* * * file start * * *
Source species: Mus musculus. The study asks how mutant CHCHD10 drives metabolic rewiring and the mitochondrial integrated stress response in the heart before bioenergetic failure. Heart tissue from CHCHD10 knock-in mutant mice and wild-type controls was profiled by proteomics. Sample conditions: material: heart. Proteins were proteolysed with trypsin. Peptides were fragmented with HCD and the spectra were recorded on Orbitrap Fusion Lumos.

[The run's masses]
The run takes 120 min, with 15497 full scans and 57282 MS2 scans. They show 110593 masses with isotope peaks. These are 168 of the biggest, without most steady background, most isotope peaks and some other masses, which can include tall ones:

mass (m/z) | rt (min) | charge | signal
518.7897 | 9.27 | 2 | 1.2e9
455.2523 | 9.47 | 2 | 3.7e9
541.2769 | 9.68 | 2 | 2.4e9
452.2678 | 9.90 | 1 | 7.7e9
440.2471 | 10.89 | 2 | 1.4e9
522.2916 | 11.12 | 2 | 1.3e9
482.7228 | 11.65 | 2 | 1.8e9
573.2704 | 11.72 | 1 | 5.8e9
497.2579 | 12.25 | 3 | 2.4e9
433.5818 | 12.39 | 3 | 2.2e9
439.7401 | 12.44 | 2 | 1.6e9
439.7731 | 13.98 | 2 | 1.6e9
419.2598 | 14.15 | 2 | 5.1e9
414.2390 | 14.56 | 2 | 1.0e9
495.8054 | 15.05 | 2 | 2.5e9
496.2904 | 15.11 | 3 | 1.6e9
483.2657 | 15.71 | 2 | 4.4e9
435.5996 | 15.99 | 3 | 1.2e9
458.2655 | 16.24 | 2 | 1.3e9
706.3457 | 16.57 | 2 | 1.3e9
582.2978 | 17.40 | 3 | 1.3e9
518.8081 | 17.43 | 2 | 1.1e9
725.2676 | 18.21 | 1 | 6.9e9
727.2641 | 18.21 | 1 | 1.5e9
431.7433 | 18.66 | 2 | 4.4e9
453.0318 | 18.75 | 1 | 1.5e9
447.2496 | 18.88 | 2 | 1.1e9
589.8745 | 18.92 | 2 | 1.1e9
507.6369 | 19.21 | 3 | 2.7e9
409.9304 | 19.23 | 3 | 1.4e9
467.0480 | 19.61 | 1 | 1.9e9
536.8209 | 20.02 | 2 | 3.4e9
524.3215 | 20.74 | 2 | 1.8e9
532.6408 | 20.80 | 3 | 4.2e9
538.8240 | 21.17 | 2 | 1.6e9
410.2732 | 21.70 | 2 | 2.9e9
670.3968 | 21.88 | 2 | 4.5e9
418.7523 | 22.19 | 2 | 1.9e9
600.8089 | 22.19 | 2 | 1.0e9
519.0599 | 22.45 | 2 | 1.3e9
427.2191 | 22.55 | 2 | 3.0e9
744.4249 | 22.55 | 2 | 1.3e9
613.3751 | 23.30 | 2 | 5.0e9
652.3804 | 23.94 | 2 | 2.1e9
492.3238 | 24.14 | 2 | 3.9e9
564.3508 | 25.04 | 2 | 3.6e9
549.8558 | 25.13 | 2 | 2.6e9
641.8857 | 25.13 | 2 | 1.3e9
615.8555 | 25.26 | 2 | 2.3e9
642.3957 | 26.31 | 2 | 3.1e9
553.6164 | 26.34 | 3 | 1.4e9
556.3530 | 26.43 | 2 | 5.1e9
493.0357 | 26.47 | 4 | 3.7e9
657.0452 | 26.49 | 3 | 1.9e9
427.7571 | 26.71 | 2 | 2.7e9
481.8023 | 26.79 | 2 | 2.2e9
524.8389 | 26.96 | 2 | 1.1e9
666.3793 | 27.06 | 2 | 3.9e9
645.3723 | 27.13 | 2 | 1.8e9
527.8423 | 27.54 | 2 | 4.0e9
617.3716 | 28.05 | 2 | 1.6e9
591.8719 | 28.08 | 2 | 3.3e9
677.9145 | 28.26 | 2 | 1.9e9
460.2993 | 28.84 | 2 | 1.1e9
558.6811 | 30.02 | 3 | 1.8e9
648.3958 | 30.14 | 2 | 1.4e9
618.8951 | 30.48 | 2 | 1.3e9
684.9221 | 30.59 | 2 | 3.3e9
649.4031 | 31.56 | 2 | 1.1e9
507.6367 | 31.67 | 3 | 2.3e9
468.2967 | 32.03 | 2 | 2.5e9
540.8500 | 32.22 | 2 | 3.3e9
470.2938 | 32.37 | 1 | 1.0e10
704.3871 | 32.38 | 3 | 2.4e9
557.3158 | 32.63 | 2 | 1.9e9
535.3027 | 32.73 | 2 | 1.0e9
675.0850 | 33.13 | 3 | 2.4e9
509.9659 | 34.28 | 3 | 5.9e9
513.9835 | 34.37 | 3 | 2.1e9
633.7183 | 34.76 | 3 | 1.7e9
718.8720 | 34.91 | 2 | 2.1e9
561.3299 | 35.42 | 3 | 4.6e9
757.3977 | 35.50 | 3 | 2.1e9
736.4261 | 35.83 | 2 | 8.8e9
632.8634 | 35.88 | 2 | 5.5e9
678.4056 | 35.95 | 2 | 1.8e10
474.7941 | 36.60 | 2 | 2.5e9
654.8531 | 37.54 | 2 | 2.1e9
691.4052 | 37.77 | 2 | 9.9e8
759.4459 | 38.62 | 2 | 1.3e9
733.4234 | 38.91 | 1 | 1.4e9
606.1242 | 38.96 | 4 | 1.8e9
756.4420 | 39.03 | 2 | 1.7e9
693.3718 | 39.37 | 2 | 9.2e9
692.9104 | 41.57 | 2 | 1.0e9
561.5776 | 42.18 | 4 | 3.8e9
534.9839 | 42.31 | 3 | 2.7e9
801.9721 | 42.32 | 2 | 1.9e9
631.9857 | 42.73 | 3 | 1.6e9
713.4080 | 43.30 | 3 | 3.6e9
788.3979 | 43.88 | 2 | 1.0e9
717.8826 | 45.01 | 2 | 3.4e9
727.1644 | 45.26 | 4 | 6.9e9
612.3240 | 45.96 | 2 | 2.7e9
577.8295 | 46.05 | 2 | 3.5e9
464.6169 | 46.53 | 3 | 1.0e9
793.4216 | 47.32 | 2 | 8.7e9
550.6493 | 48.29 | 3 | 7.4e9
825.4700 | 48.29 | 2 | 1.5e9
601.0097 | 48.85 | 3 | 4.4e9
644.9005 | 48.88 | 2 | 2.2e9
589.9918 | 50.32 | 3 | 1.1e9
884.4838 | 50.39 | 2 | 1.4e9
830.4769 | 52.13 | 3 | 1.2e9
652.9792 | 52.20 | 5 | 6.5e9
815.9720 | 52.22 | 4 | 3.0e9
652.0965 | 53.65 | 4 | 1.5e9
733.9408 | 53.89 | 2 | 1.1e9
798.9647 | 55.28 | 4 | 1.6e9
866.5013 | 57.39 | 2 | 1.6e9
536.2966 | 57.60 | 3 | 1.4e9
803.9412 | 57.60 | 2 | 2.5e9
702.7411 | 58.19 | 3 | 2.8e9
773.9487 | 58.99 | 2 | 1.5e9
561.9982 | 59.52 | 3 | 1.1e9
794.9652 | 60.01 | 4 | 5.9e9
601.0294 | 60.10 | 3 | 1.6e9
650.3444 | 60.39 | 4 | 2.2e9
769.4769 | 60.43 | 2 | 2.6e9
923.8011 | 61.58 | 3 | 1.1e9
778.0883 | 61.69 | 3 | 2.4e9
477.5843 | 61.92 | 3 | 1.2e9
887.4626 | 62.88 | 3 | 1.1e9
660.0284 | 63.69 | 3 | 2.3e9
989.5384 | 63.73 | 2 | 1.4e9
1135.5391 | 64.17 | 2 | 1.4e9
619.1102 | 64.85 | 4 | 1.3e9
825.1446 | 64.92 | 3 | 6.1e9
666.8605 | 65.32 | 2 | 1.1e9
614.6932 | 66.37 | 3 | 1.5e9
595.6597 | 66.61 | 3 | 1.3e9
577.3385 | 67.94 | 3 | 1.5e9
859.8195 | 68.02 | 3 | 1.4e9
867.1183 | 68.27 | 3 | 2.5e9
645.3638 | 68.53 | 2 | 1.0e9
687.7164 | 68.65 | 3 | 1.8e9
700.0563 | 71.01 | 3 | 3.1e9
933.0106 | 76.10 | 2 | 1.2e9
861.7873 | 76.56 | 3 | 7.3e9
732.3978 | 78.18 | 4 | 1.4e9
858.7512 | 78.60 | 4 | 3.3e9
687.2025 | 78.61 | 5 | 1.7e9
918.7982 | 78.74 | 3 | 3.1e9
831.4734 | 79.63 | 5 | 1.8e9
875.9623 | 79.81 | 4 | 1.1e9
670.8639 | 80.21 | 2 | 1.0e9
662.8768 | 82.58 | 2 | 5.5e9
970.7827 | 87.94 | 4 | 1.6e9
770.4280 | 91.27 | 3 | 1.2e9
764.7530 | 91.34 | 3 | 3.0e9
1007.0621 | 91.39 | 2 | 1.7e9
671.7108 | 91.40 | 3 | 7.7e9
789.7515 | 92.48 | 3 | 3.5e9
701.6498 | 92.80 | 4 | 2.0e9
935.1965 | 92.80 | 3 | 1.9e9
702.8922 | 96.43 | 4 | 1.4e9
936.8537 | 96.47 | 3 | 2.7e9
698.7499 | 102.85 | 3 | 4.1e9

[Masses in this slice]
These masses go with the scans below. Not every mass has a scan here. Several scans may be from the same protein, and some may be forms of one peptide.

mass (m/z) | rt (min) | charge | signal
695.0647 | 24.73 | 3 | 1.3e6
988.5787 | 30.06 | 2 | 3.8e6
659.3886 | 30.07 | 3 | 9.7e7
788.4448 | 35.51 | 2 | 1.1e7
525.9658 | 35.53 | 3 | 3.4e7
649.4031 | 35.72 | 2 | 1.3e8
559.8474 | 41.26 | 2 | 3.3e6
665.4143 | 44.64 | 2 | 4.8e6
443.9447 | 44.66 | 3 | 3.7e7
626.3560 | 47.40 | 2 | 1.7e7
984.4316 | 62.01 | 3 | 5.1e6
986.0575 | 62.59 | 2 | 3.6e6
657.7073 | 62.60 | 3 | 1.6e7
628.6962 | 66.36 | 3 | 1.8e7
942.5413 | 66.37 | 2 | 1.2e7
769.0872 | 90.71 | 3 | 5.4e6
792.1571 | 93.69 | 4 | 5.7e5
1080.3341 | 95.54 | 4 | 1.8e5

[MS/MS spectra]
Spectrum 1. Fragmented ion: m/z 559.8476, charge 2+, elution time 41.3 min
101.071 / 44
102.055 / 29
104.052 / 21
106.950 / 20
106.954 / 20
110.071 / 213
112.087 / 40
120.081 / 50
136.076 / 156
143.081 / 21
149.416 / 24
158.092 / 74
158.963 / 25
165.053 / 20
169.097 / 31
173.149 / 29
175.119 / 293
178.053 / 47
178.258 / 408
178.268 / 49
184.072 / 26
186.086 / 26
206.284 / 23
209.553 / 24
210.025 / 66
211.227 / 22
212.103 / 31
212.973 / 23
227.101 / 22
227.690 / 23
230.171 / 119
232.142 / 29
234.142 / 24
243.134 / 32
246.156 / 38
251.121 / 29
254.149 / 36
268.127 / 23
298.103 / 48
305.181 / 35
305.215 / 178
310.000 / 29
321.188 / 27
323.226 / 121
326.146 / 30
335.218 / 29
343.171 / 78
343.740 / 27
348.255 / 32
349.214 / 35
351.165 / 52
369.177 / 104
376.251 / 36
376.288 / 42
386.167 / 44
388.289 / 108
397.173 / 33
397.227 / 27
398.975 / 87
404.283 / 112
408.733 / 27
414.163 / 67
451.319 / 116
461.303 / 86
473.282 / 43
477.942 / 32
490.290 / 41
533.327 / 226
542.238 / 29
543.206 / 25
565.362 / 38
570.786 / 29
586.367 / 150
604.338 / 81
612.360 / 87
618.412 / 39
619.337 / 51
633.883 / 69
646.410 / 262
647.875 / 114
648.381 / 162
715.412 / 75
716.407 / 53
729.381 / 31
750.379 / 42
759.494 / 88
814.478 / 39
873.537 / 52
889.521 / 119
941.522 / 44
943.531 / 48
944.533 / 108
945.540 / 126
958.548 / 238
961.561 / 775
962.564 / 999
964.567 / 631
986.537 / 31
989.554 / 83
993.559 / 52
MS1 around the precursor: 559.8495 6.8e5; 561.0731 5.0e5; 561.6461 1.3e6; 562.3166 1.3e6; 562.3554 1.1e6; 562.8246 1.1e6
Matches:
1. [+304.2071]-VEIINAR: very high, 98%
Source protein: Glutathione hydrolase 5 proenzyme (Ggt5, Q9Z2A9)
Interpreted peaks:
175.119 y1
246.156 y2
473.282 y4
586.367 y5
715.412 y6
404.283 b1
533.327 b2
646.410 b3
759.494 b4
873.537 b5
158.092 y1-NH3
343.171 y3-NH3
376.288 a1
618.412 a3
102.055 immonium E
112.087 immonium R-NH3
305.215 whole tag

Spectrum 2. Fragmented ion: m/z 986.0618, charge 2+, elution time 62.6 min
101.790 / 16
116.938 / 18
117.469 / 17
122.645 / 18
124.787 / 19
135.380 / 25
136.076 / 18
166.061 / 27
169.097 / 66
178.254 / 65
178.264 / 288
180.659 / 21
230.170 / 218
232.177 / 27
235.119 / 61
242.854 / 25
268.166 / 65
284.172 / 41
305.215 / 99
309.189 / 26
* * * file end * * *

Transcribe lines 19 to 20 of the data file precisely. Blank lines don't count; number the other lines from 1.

495.8054 | 15.05 | 2 | 2.5e9
496.2904 | 15.11 | 3 | 1.6e9